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Special Announcement Regarding Summer visits to the Capitol
Due to construction on the main staircase and second floor ceiling, the second floor is currently closed to self-guided and group tours, and only available for guided tours limited to no more than seven individuals plus the tour guide. These guided tours, available without reservations for walk-in visitors, first come-first-served, will feature both both the first and second floor.
Guided tours are offered on the hour from 9:00 a.m. to 3:00 p.m. with the exception of 12:00 p.m. Visitors wishing to take a walk-in guided tour may sign up for the tour at the information desk on the first floor.
The Tennessee State Capitol stands today much as it did when it first opened in 1859, and is a magnificent tribute to the people of Tennessee.The Capitol welcomes visitors for guided and self-guided tours. Scroll down for a short history of the building.
Visitors can take a self-guided tour of the Capitol Monday through Friday from 9 AM to 4 PM Central Time. Unfortunately, due to construction taking place on the grand staircase and second floor ceiling, self-guided tours are not allowed on the second floor.
Visitors can take a 45-minute guided tour of the Capitol starting at 9:00, 10:00, 11:00 a.m., 1:00, 2:00 or 3:00 p.m. Central Time (limit 7 people per tour). A sign-up sheet for walk ups will be provided at the first-floor information desk. Guided tours are offered on a first come-first serve basis.
Guided Group Tours:
We ask groups of 10 or more to schedule in advance by using the reservation form here or calling (615) 741-0830. Group tours will feature the first floor including the Old Supreme Court Chamber and the Capitol grounds which include the tombs of William Strickland and Samuel Morgan as well as the equestrian statue of Andrew Jackson.
Visiting the Capitol
Visitors can enter at the South Motlow Tunnel entrance adjacent to Dr. Martin Luther King, Jr. Blvd., across from War Memorial Plaza, or through the West step entrance facing the former Tennessee State Library and Archives and Tennessee Supreme Court.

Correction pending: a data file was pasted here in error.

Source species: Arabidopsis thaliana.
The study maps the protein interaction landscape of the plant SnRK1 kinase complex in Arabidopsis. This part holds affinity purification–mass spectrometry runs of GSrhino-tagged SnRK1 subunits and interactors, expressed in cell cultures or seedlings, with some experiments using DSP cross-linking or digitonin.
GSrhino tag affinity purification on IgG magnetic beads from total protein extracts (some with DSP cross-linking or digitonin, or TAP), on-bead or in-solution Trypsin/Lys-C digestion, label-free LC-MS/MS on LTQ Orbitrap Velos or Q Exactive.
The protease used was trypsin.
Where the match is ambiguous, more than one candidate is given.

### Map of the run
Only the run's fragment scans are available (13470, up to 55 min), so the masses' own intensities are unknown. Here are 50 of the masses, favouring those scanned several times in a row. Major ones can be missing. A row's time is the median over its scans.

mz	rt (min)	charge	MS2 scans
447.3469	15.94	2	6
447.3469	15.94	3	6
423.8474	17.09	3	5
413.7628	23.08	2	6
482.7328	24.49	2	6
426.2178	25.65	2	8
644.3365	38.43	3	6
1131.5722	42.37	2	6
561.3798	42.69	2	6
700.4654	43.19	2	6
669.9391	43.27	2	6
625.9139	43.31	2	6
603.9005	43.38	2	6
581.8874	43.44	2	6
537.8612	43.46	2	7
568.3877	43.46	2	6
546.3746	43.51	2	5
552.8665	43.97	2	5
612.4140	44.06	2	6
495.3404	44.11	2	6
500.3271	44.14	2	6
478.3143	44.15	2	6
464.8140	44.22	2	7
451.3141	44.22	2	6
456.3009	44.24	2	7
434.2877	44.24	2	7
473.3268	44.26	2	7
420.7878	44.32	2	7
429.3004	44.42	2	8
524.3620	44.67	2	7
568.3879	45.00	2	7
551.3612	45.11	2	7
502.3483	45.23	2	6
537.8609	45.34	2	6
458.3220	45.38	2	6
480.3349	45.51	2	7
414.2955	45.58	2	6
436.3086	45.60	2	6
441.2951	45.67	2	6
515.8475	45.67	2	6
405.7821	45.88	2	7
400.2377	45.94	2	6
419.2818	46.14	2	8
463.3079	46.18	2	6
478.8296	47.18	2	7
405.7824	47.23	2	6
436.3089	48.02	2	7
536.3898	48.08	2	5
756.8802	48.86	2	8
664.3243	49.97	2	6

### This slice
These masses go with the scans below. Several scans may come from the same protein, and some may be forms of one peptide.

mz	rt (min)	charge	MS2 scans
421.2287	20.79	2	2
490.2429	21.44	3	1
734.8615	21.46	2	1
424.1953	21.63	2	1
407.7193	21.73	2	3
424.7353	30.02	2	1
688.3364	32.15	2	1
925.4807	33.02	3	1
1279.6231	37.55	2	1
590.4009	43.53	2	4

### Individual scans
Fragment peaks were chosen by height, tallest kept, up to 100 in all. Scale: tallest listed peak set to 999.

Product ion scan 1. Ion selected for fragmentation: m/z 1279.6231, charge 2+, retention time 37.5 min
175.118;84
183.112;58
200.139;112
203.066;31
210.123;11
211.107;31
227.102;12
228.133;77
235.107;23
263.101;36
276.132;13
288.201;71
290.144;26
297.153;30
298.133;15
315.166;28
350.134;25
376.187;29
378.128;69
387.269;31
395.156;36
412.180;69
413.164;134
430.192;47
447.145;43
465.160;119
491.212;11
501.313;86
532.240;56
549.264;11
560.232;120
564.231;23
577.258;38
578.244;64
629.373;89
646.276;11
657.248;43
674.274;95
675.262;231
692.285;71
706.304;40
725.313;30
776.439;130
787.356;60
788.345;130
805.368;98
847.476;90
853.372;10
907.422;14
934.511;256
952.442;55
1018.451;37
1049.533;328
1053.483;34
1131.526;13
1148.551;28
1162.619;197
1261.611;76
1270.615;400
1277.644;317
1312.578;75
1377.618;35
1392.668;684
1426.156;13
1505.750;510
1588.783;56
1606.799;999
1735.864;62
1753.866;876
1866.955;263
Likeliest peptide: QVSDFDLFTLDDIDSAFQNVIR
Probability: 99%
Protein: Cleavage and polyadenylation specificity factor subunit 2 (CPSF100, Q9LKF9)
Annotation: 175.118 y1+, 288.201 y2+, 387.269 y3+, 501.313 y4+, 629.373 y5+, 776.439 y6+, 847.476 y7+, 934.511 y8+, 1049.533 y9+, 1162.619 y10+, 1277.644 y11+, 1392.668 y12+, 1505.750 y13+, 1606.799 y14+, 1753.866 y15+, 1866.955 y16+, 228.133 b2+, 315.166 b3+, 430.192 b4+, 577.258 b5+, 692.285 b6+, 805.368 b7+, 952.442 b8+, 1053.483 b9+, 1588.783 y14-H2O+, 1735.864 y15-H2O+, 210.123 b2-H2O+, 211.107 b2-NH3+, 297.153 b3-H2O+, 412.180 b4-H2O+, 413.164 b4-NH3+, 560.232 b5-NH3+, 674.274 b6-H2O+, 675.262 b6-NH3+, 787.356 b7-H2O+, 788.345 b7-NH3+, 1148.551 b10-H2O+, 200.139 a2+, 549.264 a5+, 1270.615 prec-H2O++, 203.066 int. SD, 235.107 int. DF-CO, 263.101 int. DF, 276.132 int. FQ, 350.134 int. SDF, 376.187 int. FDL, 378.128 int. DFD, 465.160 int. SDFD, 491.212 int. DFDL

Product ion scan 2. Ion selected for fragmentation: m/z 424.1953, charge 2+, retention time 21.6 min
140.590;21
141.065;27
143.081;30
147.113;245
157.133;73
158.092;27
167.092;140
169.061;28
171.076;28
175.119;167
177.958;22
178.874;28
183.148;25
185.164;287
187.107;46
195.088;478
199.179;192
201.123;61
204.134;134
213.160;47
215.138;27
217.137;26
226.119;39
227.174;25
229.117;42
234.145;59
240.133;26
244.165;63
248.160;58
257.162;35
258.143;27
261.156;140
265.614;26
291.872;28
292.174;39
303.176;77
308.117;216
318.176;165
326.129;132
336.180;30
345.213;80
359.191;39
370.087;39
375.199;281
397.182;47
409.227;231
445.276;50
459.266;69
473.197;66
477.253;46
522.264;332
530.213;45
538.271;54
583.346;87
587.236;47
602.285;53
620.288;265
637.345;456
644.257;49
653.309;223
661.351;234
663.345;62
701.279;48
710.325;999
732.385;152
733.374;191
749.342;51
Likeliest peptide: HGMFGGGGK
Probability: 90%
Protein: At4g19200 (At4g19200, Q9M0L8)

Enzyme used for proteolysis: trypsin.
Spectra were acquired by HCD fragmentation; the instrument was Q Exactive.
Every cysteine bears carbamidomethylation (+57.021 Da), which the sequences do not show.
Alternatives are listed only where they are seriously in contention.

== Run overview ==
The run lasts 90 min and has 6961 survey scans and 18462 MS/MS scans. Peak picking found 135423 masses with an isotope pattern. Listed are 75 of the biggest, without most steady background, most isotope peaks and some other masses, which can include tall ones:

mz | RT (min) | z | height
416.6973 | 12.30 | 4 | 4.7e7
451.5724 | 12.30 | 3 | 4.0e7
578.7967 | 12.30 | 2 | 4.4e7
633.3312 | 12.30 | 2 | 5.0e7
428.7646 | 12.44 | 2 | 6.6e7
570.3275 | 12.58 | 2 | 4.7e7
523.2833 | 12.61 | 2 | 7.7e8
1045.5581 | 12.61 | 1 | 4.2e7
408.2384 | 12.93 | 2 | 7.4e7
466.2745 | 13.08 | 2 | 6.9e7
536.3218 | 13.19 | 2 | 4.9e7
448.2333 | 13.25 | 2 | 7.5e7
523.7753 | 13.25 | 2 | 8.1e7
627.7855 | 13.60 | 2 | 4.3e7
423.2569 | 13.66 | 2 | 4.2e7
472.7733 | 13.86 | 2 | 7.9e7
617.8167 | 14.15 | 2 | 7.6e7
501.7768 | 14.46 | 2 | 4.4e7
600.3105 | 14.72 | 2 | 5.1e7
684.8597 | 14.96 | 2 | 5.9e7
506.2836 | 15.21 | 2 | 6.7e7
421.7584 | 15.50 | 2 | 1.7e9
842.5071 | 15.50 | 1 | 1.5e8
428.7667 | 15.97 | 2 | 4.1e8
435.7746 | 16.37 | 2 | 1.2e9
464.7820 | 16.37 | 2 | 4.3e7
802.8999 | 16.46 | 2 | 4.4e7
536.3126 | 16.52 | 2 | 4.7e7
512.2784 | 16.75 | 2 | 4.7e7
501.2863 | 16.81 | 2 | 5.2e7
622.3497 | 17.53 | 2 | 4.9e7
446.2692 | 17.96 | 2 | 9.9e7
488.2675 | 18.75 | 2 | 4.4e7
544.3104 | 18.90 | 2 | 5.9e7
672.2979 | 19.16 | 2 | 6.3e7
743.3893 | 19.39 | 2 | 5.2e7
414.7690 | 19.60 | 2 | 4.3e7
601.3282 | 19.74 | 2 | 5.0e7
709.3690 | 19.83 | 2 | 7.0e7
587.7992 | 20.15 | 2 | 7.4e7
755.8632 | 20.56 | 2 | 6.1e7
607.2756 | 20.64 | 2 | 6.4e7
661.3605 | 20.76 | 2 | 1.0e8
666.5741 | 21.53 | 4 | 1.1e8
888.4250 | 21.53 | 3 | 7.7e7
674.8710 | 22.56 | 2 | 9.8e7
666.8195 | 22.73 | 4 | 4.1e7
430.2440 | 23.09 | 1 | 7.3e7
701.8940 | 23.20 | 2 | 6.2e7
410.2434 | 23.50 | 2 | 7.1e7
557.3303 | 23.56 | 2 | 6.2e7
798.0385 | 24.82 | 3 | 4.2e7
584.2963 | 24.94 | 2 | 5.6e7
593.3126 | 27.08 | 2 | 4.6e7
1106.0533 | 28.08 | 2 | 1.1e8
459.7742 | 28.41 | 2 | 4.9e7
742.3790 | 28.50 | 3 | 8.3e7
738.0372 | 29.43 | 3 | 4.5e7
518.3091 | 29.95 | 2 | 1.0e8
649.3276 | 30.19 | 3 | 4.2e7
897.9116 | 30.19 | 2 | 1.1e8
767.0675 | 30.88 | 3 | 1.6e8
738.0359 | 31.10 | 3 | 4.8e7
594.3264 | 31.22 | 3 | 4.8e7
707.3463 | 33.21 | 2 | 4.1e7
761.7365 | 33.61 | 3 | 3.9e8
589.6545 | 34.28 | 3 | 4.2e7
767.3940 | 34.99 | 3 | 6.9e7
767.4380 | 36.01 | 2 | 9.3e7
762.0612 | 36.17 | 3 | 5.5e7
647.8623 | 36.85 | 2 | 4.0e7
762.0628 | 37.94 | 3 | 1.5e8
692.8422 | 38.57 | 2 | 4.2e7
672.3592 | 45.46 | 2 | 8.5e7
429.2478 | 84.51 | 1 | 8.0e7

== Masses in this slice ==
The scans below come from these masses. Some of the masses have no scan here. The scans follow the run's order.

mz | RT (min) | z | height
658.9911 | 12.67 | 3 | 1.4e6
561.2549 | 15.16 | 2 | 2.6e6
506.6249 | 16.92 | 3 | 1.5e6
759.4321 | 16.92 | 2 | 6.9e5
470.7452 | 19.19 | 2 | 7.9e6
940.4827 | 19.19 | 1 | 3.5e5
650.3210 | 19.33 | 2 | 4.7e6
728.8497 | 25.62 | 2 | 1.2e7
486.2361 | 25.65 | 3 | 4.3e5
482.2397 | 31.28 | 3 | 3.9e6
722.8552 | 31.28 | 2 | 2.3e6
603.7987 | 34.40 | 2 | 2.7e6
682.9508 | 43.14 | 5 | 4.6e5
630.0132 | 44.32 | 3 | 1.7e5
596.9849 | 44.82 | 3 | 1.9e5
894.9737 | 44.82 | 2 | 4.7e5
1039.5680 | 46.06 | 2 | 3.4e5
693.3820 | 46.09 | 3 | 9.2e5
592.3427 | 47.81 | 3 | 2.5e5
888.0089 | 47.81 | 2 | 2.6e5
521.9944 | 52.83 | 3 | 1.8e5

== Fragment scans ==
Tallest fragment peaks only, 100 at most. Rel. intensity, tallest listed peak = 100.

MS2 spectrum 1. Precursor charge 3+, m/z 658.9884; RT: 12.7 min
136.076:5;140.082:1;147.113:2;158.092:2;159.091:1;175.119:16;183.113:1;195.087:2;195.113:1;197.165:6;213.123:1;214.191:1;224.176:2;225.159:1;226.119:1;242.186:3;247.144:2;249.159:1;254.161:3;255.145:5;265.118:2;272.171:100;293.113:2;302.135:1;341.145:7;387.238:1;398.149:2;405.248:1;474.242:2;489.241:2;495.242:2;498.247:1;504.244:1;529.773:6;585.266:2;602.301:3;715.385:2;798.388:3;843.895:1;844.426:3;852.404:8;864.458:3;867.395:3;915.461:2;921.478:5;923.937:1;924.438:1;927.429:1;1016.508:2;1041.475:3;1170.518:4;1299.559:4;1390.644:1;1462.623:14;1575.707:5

No large bags or backpacks allowed. Small personal bags or purses are permitted.
Capitol staff and self-guided brochures are located at the first-floor information desk.
Visitors with special needs please see our accessibility page
Hand sanitizing stations are positioned throughout the building.
Mask are no longer required in the building
Location and Access:
600 Dr. Martin L King, Jr. Blvd., at the top of Capitol Hill.
There is no private parking for the Tennessee State Capitol. During the week, visitors must park in paid lots or at street parking meters. On weekends, visitors may park free in the state employee parking lots around the State Capitol.
All street metered spaces are free to the public Monday-Friday after 6 p.m. and Saturday after 12 p.m. (Note: some meters may have reserved jackets and are closed to public use during these times.)
Click here for a complete list of parking lots and fees
Walking, Biking & Public Transportation:
The Tennessee State Capitol is centrally located in Downtown Nashville. Walking Tour maps that include tours of both downtown as well as in and around the area are available for purchase at Nashville Civic Design Center for $5.
Bike racks are located at 6th Avenue North and Union Street. There is also a Nashville Bi-Cycle bikeshare dock located in that area. Bikes can be rented at Nashville B-Cycle. Click here for more information about rates and stations.
The Tennessee State Capitol stands today much as it did when it first opened in 1859, and is a magnificent tribute to the people of Tennessee. This graceful structure was designed by noted architect William Strickland who considered it his crowning achievement. When Strickland died suddenly during construction in 1854, he was buried in the north facade of the Capitol.
The cornerstone for the building was laid on July 4, 1845, and construction finished in 1859. The grounds of the State Capitol contain statues honoring Sam Davis, Sgt. Alvin York, and Presidents Andrew Jackson and Andrew Johnson. The tombs of President and Mrs. James K. Polk are also located on the Capitol grounds.
One of the oldest working capitols in the United States, the Tennessee State Capitol serves as home of the Tennessee General Assembly and houses the governor’s office. The building, one of 12 state capitols that does not have a dome, was added to the National Register of Historic Places in 1970 and named a National Historic Landmark in 1971.
Taking photographs is allowed in the State Capitol, but you must turn your flash off.
Language Assistance Policy:
The State Museum is committed to providing programs for the educational and cultural enrichment of all our visitors and program participants. We respectfully request that individuals or groups who wish to request language assistance because of a limited ability to speak or understand English please contact the museum at least five (5) business days prior to the date of the requested museum program or service. Please follow this link for more information.